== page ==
The Real Solution to Broad Communal Harmony

I am writing this for myself as well as anyone else that could benefit from it.

Several years ago, someone approached Rav Mordechai Schwab, zecher tzadik livracha, and asked him to comment on a statement of Rav Shach regarding the Chabad movement. (This was before the Rebbe’s petira.) Rav Schwab’s response was a complete refusal to comment. Rav Schwab (although he was a Yekke by yichus) was clearly a strong Litvak, and much more aligned with Rav Shach’s derech ha’avodah and hashkafos. And yet his response was “dumia”, complete silence and refusal of any involvement in the discussion.

I was once at a JEP dinner in Monsey. The guest speaker was of a somewhat more modern orientation. Since Rav Schwab’s son, Rabbi Yehudah Schwab is the director of JEP, Rav Schwab attended and sat at the dais. His seat was facing forward toward the general seating. The guest speaker was behind him at the microphone. Being the incredible baal middos that he was, he could not turn his seat around so that his back would be toward the tzibbur. He also could not fail to treat the guest speaker with less than the ultimate kavod. So, he turned his seat a bit, and sat with his (80 year old) neck crocked around at an uncomfortable looking angle for the entire length of the drasha, never removing his eyes from the speaker.

That was Rav Schwab. And that is the model I believe we all need to emulate if we are serious about ending intra-communal strife. You’ll complain that this Pollyannaish? So what! When every individual is Pollyannaish the entire community will also be and that will be a good thing. Those that have a real responsibility and ability to comment intelligently will do so. But the vast majority of us would be better served by ignoring the labels as much as possible. We need to return to basic derech eretz and worrying less that the frum community desperately needs our hashkafa pronouncements in order to help the confused. That is not a contradictory to the discussion of issues, even passionately, so long as it is done with humility. We need to make strong individual commitments to treat others respectfully. And we need to not take offense at every real or imagined slight. We need to model the behavior of Rav Schwab. Then our communities will be better and happier places.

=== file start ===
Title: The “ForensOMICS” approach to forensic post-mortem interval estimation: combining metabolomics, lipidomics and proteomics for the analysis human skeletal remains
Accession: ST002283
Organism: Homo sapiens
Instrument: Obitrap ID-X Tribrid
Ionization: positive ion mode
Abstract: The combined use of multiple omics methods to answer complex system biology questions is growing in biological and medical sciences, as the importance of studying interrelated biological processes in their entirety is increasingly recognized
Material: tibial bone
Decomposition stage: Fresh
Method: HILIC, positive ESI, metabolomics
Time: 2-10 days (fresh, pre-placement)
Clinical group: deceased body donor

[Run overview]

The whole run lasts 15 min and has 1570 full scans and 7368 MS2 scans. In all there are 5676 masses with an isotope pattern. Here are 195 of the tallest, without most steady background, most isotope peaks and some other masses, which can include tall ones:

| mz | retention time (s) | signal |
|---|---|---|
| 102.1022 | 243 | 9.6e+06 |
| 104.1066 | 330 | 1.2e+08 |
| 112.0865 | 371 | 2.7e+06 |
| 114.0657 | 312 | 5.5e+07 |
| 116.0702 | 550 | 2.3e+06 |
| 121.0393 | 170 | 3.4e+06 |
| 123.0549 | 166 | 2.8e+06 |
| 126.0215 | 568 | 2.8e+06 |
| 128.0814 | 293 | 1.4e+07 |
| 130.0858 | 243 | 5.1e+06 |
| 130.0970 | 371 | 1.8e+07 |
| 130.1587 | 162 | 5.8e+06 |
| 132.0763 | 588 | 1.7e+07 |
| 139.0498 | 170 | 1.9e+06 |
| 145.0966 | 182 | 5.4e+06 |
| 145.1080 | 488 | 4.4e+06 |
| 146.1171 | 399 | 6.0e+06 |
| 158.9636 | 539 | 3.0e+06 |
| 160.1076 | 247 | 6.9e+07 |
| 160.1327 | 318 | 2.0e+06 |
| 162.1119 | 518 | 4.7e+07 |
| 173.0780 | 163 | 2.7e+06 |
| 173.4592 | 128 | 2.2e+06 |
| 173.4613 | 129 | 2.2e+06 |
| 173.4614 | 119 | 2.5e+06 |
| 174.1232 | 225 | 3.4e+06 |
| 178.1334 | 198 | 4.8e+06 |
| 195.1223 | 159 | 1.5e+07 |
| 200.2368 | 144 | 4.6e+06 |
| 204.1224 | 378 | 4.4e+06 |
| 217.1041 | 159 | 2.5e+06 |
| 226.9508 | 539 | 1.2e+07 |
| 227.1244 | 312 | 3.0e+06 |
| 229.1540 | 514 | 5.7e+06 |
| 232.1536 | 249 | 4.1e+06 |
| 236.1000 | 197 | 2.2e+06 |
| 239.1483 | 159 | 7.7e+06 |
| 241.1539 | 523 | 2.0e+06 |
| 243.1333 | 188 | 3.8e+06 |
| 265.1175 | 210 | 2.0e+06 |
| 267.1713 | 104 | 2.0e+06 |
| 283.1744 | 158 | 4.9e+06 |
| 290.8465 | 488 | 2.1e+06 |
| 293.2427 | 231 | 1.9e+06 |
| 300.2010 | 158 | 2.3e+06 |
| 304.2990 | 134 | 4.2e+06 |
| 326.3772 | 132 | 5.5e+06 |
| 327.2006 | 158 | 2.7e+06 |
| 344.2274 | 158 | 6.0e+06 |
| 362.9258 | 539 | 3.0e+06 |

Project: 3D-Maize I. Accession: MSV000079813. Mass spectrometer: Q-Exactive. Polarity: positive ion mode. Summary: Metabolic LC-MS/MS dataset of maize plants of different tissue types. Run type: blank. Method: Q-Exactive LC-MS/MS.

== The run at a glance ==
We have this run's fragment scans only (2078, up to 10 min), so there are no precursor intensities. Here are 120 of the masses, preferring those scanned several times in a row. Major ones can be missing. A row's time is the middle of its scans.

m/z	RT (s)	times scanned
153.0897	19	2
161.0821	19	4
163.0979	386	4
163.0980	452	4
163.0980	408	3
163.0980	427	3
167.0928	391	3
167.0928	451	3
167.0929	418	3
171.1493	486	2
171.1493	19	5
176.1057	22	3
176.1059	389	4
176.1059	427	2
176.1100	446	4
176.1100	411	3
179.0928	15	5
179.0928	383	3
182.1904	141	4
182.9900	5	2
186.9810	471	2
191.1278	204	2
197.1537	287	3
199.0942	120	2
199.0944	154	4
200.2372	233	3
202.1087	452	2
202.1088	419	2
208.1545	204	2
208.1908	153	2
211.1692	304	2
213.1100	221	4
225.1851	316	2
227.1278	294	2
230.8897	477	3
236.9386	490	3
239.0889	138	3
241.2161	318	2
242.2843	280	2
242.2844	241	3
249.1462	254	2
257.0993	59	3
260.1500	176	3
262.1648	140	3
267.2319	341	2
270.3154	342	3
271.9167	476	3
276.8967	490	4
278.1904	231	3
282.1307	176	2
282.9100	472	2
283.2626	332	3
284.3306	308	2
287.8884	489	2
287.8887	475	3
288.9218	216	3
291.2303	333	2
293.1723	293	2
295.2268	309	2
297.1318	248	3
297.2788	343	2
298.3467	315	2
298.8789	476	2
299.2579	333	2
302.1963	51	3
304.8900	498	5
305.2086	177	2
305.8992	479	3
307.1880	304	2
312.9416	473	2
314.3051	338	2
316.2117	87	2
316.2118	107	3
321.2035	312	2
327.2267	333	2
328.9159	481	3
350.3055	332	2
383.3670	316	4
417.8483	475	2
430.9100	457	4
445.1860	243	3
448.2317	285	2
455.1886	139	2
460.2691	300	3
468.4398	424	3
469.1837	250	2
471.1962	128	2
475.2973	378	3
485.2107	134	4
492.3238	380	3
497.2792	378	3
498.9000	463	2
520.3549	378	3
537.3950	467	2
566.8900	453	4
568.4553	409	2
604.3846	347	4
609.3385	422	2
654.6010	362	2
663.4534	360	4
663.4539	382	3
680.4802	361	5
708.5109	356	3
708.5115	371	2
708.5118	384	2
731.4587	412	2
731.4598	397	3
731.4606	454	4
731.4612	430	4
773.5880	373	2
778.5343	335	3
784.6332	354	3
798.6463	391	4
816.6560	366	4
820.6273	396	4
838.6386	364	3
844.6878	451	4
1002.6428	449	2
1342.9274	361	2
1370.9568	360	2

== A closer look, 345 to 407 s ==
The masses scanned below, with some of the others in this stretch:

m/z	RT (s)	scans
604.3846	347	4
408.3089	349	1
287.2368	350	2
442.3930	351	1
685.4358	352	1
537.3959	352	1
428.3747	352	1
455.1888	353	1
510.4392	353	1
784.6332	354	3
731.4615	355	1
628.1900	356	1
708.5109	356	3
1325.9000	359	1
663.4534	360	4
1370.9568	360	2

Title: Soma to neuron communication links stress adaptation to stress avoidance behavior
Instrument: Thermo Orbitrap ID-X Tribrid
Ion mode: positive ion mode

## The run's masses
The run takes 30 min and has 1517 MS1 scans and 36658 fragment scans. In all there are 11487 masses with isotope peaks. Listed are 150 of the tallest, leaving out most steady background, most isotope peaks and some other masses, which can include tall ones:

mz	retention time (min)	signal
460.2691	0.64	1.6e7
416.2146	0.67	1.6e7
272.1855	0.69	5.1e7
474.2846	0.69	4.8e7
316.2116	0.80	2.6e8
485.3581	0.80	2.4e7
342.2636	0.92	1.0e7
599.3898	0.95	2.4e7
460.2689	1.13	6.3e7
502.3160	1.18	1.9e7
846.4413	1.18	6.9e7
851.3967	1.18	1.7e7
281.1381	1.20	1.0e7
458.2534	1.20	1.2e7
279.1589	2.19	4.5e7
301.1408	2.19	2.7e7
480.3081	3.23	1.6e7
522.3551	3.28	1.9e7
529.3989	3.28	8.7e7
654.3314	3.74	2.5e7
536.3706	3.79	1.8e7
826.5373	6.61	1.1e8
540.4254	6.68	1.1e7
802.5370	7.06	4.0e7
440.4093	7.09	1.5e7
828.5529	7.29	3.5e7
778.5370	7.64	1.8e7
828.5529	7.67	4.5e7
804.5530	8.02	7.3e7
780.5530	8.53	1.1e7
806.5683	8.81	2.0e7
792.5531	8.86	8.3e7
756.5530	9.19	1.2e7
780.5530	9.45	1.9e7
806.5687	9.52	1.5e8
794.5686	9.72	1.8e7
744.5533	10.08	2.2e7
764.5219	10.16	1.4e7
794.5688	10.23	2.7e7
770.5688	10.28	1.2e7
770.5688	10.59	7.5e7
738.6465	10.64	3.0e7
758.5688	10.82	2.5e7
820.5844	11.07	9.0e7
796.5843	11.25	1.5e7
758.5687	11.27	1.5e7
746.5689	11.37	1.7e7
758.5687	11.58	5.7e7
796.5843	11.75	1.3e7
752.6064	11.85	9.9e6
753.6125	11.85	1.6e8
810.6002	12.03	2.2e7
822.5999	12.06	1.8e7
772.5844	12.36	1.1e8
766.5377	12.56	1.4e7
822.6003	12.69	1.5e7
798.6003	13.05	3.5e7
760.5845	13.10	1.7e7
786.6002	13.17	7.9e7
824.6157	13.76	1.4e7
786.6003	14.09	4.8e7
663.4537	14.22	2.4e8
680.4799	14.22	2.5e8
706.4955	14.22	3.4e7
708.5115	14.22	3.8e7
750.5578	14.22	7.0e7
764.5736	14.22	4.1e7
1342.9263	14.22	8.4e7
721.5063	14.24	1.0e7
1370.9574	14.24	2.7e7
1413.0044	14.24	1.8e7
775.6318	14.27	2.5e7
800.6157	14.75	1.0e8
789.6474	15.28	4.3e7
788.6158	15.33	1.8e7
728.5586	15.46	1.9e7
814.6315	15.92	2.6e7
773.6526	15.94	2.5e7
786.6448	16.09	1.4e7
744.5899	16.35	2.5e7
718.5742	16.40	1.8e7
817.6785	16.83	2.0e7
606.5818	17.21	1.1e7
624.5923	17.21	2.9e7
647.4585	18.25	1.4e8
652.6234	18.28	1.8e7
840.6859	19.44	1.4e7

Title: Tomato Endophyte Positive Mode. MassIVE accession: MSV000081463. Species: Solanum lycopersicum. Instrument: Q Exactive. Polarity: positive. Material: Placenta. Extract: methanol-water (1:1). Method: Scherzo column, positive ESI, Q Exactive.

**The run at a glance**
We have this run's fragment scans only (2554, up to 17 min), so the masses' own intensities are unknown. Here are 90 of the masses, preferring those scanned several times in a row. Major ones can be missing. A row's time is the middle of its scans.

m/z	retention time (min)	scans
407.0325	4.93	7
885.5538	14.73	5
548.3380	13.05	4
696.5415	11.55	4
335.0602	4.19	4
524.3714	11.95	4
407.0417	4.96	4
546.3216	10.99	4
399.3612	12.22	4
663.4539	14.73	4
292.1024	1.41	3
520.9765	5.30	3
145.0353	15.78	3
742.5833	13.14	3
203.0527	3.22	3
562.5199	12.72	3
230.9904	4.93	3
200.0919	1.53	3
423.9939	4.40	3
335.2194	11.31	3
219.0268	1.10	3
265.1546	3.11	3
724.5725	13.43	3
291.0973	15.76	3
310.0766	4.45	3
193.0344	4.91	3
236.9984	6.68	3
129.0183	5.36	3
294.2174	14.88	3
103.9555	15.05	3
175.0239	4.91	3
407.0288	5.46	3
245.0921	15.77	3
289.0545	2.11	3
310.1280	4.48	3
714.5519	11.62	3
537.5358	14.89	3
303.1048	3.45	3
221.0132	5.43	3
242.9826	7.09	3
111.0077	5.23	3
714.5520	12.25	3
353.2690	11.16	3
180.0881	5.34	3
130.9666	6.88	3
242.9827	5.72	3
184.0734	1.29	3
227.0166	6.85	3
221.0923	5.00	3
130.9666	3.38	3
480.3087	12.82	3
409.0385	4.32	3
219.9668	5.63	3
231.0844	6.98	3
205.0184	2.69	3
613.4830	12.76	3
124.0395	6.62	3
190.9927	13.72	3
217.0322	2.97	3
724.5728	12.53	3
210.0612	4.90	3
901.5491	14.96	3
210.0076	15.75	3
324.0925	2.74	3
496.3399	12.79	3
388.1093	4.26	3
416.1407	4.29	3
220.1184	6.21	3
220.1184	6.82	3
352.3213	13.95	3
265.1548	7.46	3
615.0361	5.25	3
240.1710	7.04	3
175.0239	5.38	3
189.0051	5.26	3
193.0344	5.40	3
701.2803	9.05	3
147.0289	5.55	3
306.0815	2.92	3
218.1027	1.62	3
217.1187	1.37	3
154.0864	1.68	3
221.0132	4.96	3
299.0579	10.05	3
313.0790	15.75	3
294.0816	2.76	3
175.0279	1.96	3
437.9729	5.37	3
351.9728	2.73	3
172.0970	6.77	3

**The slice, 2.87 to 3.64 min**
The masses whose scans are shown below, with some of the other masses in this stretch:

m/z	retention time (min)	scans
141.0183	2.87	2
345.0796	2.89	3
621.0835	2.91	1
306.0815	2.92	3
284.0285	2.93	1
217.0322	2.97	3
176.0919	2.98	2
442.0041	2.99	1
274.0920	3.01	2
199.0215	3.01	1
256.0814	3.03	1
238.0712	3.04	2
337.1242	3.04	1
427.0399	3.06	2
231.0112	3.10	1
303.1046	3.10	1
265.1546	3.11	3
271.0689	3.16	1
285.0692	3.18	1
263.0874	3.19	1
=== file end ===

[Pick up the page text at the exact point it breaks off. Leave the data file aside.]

11 comments on “The Real Solution to Broad Communal Harmony

  1. Thanks to all for the nice and insightful comments. Normally, when I post something I would like to engage in the post post dialouge (intended semantic confusion). I am busy at the moment with some urgent family stuff so i’ll have to pass this time.


  2. There is a story we all know about the Chofetz Chaim. When the Chofetz Chaim, Z’tl, found out a Yid was smoking on Shabbos he asked to see him in private. After that meeting this man stopped smoking. Why? Bacause the Chofetz Chaim did not condemn him. He just held his hand and cried. The Chofetz Chaim, zt’l, showed such love for this fellow Jew it hurt him so much to see this man violating Shabbos.

    The Chofetz Chaim, zt’l, was a Torah giant, and he was someone we should stand up for along with Torah greats like Rabbi Moshe Feinstein, zt’l, and the Lubavitcher Rebbe, zt’l.

  3. i agree.

    over tisha b’av, i read josephus’ description of the roman war against the jews and the destruction of the second temple.

    while he was hardly an objective observer, the jews animosity for their fellow jews dripped off every page.

    i think it’s fair (and also mandated by torah) to say ‘such and such’ an ACTION goes against torah law. but there also needs to be a lot more ‘benefit of the doubt’ being given to others.